Warning: This post is not done and therefore not yet worth reading. I am posting it now for discussion.
I want to get back to testing the Wien Bridge Oscillator. So far, I have not gotten this to work with the Healthy EC Dev-Rev1. After searching for challenges others have had getting their setups to work, it appears the biggest challenge is in getting the Gain to start at slightly above 3. Once the oscillation starts, maintaining the gain at 3.
The goal of this post is to get the Wien Bridge Oscillator to work on the Healthy EC Dev-Rev1 or know the specifics of why it won’t work without changes to the PCB.
Thanks to Those That Went Before
Some things should be thanked for every time. This is the case with Chris Gammell. If it wasn’t for his Contextual Electronics course and guidance, I would not be passionately enjoying this incredible learning experience. I recently listened to a podcast where they noted in 1984 there was a significant drop in women who majored in computer science in the US. One woman interviewed noted she felt exceptionally strong in math and had confidence going into her freshman year at college – a hopeful computer science major. She remembers the day when she asked a question and the professor looked at her disdainfully and noted “you should already know this!” Here confidence plummeted… WOW! brings back memories…this is the EXACT experience I had with learning STEM subjects “back in the day!” Now, there are teachers/mentors/professors (these terms merge for me) like Chris who do not make assumptions about a person’s ability. Who brilliantly understand that most often not knowing/understanding can overwhelmingly be caused by a lack of context rather than an innate ability. Aha – now to me it is about the mental model…not a judgement of mental incompetence. Thanks to all those who set the passionate learner’s mental model in the direction of understanding. Thanks to Chris for the mental model I am developing about electronics.
Ryan (Sparky’s Widgets) embraces the concept of Open Source in a way that makes it possible for me to learn more about the details of pH and EC sensors. I would not be able to create these shields without Ryan’s Open Source minipH and miniEC projects. Ryan also makes these available for sale. I highly recommend buying these. At least check out his offerings.
There has been a TON of great articles available through the “Google is Our Friend” of today’s Internet. Thanks for all the information – particularly when stuff doesn’t work! My biggest challenge is using the right search term. Something I assume will always be a challenge.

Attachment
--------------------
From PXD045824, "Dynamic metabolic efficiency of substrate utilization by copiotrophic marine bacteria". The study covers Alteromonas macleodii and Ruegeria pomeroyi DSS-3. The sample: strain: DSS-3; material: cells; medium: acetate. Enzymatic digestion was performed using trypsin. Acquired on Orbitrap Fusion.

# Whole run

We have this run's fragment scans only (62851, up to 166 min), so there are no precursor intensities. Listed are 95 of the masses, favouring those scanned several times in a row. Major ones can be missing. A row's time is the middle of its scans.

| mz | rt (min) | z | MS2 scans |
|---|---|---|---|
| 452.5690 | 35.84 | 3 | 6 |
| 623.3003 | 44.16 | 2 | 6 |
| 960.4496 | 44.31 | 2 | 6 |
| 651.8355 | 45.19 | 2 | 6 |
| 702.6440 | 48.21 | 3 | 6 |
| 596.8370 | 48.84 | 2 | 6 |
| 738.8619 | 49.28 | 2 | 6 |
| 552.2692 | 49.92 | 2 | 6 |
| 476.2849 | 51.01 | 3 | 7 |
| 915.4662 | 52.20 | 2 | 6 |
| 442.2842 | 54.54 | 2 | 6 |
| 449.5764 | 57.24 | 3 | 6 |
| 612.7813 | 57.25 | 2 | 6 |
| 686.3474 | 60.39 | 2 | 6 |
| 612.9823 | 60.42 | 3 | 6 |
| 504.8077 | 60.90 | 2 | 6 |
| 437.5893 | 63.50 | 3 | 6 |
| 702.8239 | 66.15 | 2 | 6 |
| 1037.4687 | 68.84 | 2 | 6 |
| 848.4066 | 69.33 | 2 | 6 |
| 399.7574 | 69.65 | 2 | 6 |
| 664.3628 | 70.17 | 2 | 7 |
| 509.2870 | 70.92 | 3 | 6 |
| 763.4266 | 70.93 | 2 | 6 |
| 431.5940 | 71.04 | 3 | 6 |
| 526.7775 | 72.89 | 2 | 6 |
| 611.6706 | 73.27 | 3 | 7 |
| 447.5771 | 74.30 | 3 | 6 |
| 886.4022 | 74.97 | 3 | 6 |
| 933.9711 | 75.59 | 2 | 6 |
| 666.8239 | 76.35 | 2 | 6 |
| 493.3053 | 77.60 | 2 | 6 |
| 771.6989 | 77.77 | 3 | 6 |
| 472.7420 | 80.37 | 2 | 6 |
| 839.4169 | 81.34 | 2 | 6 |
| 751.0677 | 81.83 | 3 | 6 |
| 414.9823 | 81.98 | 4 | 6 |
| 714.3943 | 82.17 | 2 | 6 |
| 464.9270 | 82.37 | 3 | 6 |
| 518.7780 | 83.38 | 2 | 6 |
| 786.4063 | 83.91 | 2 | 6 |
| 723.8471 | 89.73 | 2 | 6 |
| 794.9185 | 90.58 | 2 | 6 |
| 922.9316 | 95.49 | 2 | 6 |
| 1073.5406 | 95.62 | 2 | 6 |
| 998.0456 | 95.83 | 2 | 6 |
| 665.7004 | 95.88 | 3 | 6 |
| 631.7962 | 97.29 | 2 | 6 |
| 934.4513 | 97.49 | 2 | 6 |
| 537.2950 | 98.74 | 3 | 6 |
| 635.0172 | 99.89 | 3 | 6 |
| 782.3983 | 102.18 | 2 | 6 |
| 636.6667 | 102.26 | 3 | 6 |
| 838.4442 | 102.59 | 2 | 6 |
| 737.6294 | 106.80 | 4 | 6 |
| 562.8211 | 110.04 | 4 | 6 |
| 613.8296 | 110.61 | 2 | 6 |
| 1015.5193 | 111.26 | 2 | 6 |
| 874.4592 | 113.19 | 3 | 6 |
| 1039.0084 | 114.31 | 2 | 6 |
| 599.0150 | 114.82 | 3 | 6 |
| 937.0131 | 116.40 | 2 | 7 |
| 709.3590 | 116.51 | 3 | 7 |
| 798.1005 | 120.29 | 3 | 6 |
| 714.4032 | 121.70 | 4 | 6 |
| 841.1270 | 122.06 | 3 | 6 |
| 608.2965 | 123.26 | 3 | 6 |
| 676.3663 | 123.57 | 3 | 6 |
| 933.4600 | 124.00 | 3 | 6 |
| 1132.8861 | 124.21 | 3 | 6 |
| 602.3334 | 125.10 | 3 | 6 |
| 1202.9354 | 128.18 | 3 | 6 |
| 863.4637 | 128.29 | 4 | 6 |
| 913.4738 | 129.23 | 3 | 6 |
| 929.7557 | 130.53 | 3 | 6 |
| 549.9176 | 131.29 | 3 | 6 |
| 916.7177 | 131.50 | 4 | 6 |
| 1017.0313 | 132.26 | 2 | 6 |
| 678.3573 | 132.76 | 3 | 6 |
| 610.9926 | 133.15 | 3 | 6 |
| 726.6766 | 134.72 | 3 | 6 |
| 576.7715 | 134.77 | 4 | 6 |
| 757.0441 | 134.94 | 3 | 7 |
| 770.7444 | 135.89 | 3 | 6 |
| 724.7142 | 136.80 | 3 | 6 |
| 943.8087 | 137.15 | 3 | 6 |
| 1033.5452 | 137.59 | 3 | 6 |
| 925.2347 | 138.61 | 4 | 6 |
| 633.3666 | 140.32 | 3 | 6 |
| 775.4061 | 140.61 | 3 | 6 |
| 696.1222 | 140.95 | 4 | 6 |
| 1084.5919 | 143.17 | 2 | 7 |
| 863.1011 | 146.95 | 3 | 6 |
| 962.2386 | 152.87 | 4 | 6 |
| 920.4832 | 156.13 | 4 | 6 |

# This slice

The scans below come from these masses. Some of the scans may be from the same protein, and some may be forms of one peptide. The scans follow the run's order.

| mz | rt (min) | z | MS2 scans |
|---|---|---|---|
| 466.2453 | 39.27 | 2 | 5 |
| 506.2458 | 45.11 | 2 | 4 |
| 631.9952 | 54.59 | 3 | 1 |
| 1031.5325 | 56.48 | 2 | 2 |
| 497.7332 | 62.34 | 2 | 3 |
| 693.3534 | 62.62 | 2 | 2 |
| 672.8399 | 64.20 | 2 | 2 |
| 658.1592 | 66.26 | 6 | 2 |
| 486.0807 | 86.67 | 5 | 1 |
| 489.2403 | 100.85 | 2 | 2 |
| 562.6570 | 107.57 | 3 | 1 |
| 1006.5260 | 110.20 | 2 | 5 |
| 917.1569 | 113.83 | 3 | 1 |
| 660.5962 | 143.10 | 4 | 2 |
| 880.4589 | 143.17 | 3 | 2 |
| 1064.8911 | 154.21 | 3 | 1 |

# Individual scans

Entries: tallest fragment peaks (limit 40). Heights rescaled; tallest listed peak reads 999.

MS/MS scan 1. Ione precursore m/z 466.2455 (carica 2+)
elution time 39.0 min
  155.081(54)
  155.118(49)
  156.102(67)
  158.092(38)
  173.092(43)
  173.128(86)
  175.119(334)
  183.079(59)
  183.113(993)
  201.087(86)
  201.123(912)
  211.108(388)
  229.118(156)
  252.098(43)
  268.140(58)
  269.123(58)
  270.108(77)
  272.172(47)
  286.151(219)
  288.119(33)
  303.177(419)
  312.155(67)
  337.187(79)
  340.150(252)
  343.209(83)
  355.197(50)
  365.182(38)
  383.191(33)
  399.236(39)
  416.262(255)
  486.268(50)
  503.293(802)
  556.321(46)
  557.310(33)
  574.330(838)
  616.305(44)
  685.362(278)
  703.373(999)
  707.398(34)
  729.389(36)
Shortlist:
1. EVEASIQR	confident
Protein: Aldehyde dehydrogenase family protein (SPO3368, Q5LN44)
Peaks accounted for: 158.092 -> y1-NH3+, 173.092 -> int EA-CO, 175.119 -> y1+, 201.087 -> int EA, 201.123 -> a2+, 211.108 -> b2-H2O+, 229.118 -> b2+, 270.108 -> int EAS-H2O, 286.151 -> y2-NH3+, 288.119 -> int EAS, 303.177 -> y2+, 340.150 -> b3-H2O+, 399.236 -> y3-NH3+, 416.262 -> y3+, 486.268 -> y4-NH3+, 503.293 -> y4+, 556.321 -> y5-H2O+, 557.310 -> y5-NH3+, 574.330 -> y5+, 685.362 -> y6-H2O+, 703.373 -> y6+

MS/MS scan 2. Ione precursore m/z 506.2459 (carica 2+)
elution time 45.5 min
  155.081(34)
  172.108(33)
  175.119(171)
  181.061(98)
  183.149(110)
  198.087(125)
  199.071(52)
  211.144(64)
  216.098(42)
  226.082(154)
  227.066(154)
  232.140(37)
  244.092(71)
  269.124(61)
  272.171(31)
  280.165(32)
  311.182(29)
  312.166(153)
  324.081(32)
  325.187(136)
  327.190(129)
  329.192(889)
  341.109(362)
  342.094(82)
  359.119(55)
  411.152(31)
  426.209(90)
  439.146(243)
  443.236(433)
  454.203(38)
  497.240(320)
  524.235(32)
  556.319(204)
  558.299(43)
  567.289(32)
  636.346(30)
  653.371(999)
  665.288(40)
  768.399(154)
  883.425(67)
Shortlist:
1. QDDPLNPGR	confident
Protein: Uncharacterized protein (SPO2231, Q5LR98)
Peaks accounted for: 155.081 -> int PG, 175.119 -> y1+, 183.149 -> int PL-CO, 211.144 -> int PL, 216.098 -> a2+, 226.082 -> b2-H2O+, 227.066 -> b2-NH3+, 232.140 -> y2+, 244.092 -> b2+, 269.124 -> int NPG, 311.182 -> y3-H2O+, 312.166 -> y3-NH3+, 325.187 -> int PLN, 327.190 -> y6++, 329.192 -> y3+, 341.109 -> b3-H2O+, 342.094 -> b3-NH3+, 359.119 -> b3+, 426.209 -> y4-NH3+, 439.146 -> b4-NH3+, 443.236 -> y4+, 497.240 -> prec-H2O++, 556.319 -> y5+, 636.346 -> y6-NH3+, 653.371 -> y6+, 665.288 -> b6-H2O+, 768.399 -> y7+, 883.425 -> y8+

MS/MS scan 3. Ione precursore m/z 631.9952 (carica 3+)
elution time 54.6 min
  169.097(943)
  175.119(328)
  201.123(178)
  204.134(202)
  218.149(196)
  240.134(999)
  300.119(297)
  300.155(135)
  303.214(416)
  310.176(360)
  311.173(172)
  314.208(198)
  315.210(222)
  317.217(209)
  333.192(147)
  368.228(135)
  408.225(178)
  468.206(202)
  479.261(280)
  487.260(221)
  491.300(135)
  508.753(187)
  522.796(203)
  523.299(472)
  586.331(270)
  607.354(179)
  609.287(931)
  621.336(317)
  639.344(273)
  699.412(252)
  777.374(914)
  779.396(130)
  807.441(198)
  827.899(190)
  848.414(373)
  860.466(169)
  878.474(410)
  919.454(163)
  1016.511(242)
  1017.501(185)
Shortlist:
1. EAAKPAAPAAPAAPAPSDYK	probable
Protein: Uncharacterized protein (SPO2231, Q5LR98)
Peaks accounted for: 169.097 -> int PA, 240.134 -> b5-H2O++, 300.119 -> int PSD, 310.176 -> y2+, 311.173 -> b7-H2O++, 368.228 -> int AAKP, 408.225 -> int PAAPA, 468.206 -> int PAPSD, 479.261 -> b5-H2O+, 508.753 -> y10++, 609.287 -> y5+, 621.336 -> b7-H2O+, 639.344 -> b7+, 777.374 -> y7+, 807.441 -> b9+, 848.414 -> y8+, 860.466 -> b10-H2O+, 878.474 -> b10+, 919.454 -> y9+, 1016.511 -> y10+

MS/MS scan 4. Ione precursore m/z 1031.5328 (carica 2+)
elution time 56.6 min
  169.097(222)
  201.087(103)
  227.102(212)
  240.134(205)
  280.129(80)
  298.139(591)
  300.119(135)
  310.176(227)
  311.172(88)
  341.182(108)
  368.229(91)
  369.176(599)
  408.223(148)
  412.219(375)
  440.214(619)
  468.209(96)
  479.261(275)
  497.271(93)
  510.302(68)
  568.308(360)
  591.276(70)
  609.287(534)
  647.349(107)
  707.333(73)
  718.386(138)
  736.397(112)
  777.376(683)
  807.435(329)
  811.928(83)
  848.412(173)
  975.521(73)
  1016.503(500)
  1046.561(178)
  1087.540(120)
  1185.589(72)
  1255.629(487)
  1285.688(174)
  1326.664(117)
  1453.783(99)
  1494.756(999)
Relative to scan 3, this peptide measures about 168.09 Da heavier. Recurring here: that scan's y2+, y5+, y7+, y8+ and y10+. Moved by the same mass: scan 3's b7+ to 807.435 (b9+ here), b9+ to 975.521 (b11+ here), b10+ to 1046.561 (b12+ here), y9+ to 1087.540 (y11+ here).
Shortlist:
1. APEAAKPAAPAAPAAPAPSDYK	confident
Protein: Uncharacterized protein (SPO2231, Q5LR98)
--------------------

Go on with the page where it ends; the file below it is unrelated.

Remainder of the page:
Testing the Wien Bridge Oscillator
I was not able to get Oscillation going in prior tests (link). No wonder – since the circuit is wrong…OOPS! :-) (I know it’s not funny, but for some reason I find my screw ups to be delightful. I think because the only thing they “hurt” is my ego). This is after spending several hours dedicated to understanding the electronics and circuit design of a Wien Bridge Oscillator (link).
Here’s the current design…
…exactly how is the bandpass filter supposed to work? The frequency filter needs to be on the non-inverting side of the op amp. The feedback loop is on the non-inverting side. Like this example from The art of electronics, second edition p 297:
Key characteristics of this circuit:
- The frequency of Oscillation is determined by a band pass filter. For EC measurements, the desired frequency is 1.6KHz. The equation for determining the frequency based on the resistor/capacitor choice (see the kicad EC.sch schematic found at this GitHub location) R14 = R19 = R= 1K and C9 = C11= C=100n…. f = 1/(2∏RC) = 1/(2*3.14*1000*.0000001) ~= 1.6KHz. If the circuit was set up right, the output frequency should be very close to 1.6KHz.
- Oscillation gets going when the Gain is slightly greater then 3. As this post notes: Setting the correct op amp gain is critical. Not enough – oscillations will cease. Too much – oscillation amplitude will grow until the output saturates.
- Once the Oscillation is going, the gain is maintained at 3.
The non-inverting side of the op amp – setting the frequency of the output wave – shows a bandpass circuit that works for waveforms of 1.6KHz.
The inverting side of the op amp sets the feedback loop to a gain of 3 (20K/10K + 1) = 3. The gain in the Healthy EC Dev-Rev1 circuit is (22K/10K+1) = 3.2. Which made sense to me after reading this post which states in the section Diode Stabilised Wien Bridge Oscillator:
Initially the gain….will be just slightly greater than 3, this will allow oscillations to start.
Using diodes. Explore JFET. Which JFET? Use Zener diode? I need to understand the feedback look of the Wien Bridge Oscillator circuit in The art of electronics.